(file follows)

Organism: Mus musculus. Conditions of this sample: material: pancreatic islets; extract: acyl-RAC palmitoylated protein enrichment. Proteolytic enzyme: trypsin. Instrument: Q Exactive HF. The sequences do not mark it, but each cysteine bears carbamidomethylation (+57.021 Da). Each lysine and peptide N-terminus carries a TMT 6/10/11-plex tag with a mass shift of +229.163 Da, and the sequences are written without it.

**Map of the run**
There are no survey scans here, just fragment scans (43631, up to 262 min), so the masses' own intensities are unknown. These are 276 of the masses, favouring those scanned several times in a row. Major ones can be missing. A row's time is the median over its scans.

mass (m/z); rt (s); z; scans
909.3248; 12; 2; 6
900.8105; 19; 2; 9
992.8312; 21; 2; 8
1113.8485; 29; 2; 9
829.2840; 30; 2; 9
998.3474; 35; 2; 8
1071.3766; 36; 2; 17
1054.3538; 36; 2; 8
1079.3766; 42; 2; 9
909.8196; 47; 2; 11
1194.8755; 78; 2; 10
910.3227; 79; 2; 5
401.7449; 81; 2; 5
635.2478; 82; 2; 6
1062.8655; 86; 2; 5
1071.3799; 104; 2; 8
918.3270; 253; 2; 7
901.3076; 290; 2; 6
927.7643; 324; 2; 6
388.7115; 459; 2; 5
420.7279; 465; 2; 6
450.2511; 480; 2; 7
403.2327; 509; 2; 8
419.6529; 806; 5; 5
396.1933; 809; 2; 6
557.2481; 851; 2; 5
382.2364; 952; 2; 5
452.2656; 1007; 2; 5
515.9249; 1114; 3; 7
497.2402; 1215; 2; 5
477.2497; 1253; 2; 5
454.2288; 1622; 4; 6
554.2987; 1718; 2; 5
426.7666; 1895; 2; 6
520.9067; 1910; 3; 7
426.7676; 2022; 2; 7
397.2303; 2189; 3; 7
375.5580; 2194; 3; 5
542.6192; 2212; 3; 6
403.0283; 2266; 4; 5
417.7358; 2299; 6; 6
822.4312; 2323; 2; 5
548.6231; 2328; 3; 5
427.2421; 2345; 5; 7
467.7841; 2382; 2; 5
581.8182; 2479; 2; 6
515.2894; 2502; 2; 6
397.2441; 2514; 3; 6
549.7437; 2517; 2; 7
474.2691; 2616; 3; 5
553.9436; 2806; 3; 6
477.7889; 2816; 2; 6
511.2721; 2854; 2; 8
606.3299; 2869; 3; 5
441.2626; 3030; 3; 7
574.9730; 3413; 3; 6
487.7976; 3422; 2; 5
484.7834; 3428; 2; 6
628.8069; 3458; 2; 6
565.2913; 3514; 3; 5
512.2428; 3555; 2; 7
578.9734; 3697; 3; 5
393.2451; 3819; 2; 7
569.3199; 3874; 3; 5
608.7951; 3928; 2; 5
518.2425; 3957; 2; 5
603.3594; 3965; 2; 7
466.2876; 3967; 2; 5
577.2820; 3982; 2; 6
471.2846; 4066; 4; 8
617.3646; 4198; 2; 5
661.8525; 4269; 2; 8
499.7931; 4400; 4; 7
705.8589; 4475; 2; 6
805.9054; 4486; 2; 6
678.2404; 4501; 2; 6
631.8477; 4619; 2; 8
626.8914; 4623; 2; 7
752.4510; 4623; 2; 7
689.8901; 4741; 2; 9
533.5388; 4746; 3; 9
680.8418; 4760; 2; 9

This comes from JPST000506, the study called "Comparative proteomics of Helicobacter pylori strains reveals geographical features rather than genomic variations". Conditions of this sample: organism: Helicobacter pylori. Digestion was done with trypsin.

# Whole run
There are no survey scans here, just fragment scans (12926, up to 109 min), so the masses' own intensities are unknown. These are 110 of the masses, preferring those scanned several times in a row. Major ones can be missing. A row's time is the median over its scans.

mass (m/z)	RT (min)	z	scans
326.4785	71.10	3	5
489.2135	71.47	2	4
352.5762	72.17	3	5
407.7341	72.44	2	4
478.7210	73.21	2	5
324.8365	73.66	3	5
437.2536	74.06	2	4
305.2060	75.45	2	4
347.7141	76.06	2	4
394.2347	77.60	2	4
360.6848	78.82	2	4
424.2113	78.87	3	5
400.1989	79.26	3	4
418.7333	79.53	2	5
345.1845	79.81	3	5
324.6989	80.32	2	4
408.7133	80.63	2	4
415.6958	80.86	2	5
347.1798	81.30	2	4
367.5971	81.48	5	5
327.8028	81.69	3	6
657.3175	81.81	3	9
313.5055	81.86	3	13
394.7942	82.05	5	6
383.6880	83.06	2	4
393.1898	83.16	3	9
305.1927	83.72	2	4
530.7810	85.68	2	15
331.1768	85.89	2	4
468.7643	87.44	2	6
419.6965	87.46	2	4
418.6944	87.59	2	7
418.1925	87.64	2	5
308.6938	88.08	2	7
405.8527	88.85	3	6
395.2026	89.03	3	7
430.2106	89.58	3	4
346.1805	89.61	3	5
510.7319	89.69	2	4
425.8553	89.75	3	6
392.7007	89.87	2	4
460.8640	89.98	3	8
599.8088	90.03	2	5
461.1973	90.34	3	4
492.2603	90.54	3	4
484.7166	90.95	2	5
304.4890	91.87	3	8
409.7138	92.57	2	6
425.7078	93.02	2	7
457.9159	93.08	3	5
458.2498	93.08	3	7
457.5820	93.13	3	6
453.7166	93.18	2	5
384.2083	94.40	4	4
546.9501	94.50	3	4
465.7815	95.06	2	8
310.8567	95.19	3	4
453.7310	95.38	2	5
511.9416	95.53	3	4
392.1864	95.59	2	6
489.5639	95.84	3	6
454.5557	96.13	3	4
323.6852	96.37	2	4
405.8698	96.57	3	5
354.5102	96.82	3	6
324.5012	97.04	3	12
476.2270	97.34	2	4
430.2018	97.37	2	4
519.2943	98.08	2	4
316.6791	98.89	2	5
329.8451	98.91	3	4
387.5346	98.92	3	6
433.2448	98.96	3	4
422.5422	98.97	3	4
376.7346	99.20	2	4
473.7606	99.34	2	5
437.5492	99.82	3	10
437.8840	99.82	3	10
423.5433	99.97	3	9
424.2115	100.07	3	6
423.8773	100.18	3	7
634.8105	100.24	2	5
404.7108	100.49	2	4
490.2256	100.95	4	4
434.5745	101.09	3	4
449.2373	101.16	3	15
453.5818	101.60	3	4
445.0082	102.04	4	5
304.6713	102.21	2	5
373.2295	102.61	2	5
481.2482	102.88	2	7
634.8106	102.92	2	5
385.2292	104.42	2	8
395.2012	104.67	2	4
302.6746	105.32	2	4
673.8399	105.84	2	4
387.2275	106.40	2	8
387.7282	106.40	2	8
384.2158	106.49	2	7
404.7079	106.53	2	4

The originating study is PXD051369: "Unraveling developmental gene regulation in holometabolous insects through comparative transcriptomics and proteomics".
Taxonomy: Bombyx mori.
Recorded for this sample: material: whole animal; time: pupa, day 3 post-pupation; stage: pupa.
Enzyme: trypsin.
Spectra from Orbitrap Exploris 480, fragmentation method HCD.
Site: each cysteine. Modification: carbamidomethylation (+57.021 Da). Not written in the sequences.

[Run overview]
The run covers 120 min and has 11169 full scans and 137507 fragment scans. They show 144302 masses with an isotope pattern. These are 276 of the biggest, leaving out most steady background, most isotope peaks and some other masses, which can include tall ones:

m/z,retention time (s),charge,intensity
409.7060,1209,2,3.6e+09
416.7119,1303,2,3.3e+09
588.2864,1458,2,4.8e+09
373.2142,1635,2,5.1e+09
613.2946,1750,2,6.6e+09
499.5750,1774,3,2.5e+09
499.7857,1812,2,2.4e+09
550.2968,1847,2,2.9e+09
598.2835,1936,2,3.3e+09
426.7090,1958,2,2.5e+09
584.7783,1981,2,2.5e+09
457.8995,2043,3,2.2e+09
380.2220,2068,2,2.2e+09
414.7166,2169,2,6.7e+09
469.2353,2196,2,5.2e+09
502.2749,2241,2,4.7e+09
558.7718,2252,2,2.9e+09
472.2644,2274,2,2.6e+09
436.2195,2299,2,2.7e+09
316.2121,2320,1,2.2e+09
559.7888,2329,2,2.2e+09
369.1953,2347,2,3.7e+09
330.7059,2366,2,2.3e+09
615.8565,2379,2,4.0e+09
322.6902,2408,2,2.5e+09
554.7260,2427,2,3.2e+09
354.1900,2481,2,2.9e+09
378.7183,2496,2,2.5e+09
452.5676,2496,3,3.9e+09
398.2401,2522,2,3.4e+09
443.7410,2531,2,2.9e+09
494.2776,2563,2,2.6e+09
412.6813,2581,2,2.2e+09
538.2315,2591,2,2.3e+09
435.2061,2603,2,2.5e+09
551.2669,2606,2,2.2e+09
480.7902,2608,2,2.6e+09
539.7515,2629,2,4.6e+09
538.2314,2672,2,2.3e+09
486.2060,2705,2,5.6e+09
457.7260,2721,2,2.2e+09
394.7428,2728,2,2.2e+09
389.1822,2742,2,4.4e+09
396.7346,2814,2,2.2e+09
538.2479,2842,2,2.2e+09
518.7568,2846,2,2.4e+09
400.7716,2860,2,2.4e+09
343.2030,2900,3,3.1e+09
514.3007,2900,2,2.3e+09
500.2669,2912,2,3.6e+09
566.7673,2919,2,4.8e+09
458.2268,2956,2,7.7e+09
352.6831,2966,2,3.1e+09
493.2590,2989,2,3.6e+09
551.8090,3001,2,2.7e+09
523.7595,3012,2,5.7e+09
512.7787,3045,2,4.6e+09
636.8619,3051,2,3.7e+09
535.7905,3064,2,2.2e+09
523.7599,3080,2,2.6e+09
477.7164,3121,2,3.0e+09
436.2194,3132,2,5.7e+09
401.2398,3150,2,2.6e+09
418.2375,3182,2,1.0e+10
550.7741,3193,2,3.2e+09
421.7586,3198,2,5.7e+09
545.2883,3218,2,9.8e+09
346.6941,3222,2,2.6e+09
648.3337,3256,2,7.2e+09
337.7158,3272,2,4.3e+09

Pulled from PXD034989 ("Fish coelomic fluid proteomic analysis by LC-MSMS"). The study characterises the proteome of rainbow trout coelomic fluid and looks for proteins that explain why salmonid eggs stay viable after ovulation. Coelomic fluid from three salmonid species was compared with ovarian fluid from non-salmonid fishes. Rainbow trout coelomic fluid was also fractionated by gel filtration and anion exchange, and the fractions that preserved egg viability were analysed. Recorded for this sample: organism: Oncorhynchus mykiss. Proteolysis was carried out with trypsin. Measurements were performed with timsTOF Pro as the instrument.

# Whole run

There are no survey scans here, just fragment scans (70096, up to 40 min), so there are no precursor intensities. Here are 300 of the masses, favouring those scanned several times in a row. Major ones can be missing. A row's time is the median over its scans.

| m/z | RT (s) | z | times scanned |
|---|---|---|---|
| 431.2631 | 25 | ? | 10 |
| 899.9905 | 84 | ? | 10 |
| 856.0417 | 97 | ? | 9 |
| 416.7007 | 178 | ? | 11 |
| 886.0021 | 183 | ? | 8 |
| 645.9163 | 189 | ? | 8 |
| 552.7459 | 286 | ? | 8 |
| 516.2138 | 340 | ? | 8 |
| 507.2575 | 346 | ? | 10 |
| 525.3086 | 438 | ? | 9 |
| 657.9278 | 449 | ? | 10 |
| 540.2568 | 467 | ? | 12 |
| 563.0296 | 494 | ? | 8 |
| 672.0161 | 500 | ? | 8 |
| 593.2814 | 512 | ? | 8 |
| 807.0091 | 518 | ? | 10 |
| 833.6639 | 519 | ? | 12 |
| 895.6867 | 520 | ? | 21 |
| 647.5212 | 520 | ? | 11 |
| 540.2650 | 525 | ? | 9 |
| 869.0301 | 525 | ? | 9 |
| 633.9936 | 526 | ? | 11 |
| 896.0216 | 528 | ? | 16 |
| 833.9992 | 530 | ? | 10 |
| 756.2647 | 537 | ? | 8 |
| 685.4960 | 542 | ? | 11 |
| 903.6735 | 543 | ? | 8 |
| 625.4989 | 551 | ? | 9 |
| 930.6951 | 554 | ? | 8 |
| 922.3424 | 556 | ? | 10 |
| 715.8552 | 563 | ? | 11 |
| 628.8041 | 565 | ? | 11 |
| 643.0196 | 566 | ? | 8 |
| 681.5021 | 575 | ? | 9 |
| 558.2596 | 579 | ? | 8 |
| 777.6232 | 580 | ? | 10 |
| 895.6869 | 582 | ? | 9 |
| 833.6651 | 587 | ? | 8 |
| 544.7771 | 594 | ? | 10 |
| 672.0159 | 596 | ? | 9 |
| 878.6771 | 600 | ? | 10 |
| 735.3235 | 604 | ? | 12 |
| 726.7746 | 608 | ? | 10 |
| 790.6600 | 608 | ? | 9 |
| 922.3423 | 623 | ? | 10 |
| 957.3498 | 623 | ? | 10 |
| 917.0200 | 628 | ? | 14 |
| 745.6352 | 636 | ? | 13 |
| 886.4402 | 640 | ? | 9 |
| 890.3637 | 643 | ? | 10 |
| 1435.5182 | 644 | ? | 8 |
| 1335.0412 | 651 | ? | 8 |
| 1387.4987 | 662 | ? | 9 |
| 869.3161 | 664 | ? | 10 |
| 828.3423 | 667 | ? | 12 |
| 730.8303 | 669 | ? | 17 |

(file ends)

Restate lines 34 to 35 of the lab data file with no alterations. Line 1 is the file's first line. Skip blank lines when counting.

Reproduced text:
497.2402; 1215; 2; 5
477.2497; 1253; 2; 5